Use a hose and sprinkler if your system has been turned off already and make sure you place the sprinkler to the best advantage of the feeder roots of the tree (at the drip line) and not the trunk of the tree.  Then make sure to unhook the hose from the bib after you finish to prevent freezing and damage to your pipes.

It is also predicted that temperatures will go back up again next week.  Stay vigilant and water during the warmest part of the day into next week if you can as the ground will not have frozen yet. 
The fact that the trees have begun their dormancy process should protect them as well.  That was an issue in 2014 when they had not.  Where we expect we might see some further damage is on trees that were damaged in 2014 and are still struggling to recover.  Ornamental pears with bark damage from the 2014 freeze that are still trying to put on new bark, for example, might be candidates for issues.  Wrapping with paper will not help at this point.  Additional protection such as insulation, a campers freeze blanket or a hot water blanket would be a far better choice. 

In summary, the event should not be as brusque as the 2014 event on the whole, but weather is unpredictable and we should prepare as best we can at this point. 


Pines Shedding Needles is Normal by Carol King

Photo by Carol King
Are your pine trees dropping their needles? There is no cause for alarm; they are probably naturally losing their needles. Everyone knows that deciduous trees lose their leaves in the fall, but fewer people learn that evergreen trees also lose their old needles in the late summer and  fall. Evergreens normally do shed previous years' needles on a regular basis. Often there can be a "heavy" needle drop on Front Range landscape pines, spruces and firs. The most common causes of excessive needle drop are too-wet and too-dry soils. It has been very dry this summer and fall.

There may be a problem if there is yellowing or dieback on the tips of branches. Consider drought, salts, root damage, spray damage, soil compaction, conifer aphids, mountain pine beetle and other factors. Occasionally, "deciduous conifers" such as bald cypress, larch and dawn redwood are found in Colorado landscapes. These conifers lose all their needles every autumn, to be replaced the following spring.

For more information, check out these articles at Planttalk Colorado™.




Friday, November 11, 2016

Overwinter Your Container Plants by Donna Duffy


Photo courtesy Pinterest

It’s the time of year to start thinking about how to overwinter perennial plants that have been happily growing in containers this summer. Containerized trees, shrubs and perennials are subject to Colorado’s winter temperature fluctuations, drying winds and freeze-thaw cycles. Planttalk Colorado provides the following suggestions to get your plants ready when the first hard freeze arrives.

Tuesday, November 8, 2016

All Those Leaves! What to Do? by Donna Duffy


Leaves, leaves, leaves!! Photo courtesy Donna Duffy

Special thanks to Alison O'Connor, Larimer County Extension agent,  for sharing the following article.

Ugh. Dealing with leaves in the fall. It’s almost like nature mocks us. We work hard all summer to grow tomatoes, mow the lawn religiously and fend our garden from insects and disease. Just as we want to take a break and watch some football, the trees decide to drop their leaves and landscape maintenance continues.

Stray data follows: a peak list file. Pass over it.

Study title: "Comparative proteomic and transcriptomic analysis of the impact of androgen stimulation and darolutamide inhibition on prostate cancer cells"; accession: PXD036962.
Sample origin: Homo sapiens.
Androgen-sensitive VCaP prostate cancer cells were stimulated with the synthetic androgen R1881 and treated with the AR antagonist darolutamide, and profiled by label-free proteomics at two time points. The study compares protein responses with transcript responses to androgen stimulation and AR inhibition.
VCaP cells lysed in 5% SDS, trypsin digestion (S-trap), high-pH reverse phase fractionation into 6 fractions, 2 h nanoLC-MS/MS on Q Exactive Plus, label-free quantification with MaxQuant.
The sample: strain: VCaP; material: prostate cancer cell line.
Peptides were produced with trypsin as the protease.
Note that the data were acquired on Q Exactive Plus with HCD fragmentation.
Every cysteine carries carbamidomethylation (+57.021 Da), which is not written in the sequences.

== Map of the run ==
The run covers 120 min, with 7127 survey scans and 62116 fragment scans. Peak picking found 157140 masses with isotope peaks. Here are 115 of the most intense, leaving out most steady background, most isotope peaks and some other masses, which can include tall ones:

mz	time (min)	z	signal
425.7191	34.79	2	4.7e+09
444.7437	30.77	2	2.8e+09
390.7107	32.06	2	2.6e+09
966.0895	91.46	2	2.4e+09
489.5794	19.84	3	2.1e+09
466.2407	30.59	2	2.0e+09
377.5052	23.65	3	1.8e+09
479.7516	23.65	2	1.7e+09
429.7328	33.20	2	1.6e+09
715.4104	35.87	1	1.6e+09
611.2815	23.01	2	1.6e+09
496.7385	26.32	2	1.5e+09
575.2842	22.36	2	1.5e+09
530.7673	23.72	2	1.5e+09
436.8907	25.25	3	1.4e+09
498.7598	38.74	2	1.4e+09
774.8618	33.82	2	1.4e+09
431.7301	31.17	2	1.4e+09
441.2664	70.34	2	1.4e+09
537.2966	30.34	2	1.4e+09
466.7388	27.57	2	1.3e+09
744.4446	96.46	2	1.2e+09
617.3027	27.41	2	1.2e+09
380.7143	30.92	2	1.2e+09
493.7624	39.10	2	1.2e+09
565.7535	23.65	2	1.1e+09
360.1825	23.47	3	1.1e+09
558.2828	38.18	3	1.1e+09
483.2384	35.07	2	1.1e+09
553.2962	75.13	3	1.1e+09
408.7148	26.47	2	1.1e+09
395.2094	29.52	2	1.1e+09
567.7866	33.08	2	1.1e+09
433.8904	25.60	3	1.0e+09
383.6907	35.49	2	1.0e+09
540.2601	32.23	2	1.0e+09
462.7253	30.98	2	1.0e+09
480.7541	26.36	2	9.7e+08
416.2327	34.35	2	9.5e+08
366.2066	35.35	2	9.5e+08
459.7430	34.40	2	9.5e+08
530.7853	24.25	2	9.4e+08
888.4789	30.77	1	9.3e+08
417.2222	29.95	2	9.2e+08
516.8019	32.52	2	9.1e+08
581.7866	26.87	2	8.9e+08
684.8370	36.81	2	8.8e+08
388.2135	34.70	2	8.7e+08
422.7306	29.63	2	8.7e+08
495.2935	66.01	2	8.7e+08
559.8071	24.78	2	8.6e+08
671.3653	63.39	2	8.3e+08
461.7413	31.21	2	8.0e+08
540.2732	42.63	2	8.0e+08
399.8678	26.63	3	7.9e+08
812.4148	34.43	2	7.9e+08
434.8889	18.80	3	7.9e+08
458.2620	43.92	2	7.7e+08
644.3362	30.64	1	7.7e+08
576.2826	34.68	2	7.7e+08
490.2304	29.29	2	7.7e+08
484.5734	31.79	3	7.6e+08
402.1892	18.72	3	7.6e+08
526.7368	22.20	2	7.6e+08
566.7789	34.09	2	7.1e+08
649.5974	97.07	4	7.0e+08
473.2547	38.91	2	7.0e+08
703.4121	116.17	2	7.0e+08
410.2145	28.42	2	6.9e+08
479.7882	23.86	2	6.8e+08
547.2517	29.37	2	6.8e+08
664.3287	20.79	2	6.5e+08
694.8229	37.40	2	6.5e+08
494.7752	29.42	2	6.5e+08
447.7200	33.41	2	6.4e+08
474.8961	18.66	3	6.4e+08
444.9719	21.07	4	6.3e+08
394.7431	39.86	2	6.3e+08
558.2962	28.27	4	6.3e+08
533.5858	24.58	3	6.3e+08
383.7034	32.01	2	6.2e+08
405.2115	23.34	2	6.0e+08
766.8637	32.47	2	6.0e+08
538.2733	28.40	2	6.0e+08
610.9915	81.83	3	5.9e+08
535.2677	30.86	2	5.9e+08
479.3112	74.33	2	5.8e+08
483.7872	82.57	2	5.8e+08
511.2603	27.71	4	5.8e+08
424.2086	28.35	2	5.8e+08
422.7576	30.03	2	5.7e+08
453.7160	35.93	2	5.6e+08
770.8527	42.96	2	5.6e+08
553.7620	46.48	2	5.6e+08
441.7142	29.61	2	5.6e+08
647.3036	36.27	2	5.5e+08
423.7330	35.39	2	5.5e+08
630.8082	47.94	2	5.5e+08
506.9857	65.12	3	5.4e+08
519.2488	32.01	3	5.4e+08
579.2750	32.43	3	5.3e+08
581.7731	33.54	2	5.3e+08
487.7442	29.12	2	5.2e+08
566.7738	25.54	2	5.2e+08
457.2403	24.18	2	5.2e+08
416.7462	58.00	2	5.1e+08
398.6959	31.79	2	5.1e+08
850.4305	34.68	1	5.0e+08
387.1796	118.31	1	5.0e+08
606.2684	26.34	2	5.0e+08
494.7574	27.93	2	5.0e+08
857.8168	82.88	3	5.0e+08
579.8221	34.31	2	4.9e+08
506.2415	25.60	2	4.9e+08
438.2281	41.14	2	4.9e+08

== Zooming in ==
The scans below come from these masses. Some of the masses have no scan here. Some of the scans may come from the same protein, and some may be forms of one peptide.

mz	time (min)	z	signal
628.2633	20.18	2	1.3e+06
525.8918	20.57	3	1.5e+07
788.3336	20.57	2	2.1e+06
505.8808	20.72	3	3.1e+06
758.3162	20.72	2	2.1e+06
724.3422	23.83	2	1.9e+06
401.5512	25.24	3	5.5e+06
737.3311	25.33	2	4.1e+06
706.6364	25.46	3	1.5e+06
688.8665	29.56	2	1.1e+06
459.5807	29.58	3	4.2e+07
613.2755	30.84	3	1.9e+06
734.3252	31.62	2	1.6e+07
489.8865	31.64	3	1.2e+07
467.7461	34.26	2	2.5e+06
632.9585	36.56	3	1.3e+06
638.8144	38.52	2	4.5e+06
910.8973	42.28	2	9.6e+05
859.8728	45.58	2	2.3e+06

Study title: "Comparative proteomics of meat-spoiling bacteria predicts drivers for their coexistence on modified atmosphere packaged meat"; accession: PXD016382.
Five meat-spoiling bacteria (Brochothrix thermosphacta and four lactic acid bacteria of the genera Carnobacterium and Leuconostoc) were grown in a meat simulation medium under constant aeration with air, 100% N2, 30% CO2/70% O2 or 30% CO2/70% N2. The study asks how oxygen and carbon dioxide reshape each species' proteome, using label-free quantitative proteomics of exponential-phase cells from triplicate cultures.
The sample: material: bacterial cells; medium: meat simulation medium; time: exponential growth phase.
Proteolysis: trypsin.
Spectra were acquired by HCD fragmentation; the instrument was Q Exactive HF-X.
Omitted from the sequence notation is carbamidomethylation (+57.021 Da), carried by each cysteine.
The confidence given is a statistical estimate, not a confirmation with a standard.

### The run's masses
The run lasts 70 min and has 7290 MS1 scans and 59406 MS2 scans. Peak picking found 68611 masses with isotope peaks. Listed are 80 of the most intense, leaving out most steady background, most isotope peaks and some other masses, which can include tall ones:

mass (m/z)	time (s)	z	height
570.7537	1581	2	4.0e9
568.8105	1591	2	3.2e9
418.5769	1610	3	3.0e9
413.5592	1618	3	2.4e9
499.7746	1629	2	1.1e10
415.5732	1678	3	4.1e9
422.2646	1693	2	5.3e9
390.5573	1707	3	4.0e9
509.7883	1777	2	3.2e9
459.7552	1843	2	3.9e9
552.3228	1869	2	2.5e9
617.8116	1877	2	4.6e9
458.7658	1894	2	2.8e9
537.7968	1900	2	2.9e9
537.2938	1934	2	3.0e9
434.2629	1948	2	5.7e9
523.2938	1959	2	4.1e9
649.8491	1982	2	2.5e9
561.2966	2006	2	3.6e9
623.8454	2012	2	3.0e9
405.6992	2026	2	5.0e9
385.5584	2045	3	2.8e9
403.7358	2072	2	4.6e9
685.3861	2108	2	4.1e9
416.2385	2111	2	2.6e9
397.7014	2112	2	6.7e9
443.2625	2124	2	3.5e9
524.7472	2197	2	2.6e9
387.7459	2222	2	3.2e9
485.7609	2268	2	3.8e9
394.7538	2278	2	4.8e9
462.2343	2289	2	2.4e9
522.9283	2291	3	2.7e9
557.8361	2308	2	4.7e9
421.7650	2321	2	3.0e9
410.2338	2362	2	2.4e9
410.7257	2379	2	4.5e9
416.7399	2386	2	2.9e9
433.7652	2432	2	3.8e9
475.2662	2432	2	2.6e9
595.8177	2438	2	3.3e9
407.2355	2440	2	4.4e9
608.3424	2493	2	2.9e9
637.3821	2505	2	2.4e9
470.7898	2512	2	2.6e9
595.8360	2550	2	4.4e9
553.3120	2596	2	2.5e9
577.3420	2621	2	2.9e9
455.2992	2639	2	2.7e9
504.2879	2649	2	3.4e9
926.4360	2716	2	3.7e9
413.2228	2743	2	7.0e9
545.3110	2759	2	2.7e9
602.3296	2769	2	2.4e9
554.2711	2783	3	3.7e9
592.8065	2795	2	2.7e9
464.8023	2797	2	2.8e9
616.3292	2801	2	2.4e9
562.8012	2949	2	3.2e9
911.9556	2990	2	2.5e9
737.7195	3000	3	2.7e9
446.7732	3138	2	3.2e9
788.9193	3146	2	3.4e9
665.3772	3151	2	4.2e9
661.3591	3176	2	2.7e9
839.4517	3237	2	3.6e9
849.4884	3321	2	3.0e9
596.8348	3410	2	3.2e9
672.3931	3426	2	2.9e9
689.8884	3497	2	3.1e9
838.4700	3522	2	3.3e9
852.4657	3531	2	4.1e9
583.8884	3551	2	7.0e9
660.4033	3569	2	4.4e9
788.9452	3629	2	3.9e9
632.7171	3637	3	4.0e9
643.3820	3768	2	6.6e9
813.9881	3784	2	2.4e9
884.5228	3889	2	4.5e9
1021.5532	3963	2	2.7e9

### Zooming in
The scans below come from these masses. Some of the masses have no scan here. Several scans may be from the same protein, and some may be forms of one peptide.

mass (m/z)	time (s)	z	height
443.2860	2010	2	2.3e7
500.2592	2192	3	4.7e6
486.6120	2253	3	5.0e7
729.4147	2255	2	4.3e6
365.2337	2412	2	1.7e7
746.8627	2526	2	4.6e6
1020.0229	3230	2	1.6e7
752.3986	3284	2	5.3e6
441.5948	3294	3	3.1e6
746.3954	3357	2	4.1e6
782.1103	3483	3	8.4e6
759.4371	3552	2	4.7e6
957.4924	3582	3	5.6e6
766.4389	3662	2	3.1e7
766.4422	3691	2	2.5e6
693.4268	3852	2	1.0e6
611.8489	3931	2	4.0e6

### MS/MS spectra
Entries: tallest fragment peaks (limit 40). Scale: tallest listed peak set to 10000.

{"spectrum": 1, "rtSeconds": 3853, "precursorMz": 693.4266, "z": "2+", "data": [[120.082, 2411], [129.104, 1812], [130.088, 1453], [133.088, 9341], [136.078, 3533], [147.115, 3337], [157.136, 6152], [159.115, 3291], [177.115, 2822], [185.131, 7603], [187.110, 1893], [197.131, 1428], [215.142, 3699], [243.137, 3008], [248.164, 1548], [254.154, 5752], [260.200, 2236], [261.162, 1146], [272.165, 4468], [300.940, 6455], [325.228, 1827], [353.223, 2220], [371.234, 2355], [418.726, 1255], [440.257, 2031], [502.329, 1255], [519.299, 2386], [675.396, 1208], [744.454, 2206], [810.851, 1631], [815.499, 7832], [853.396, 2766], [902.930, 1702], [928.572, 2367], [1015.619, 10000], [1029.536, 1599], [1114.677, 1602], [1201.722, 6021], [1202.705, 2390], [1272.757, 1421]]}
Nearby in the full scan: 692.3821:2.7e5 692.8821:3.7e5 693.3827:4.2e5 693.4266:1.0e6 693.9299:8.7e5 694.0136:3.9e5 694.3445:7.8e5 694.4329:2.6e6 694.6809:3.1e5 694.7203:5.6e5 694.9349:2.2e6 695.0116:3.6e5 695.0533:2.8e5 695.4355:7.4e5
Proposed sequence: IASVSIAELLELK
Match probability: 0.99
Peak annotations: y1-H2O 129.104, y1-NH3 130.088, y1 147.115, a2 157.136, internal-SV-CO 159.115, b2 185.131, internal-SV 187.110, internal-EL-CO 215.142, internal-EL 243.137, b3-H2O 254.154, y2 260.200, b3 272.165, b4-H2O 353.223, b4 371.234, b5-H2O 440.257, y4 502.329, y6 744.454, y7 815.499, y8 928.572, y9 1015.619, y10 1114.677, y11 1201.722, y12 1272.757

I’ve been asked this question a lot—What should I do with all the leaves that drop? There’s a lot of great ways to use them, including composting, tucking them around newly planted plants, throwing them in the veggie garden to till in next spring or mulching them into your lawn.

Monday, November 7, 2016

Jefferson County Master Gardener Calendars for Sale by Bill Orchard


Need a calendar for 2017? Want to get a unique and distinctive holiday gift? The Jefferson County Gardeners are conducting a fund raiser with their calendar sale.  The calendars are available at the Extension Office for $12 each or by mail for $15 (quantities of five or more are sent free). The calendar consists of beautiful pictures taken by Jeffco Master Gardeners and Native Plant Masters and features some of their beautiful gardens. Included with the picture of the month are a second complementary garden picture, the monthly garden "to do list", and either a Plant Select or Native Plant selection.  The native plants were selected by the Native Plant Masters as plants they recommend for use in the home landscape. This aligns with the Plant Selects, which are chosen because they are plants that do well in our environment. Both common and botanical names of all plants are provided.
The money raised will go into the Master Gardener Fund which awards scholarships to horticultural students from any Jefferson County High School, Junior College or any State College or University.
For a copy of this beautiful calendar, please visit the CSU Extension Office in Jefferson County, 303-271-6620, 15200 West Sixth Ave, Unit #C, Golden, CO 80401, 8am to 5pm weekdays.  Checks made out to “Master Gardener Fund” can also be mailed to Calendar Sales, c/o Stan Ames, 15855 W Ellsworth Pl, Golden, CO 80401.


Saturday, November 5, 2016

Master Gardeners Celebrate 40 years of Service in Jefferson County by Amy Bubar



This year, Jefferson County CSU Extension’s Master Gardeners are proud to be celebrating their 40th anniversary of service to Jefferson County residents. Jefferson County has one of the largest cadres of Master Gardeners in the state. These volunteers utilize research-based information to foster successful gardeners, develop partnerships and build strong communities.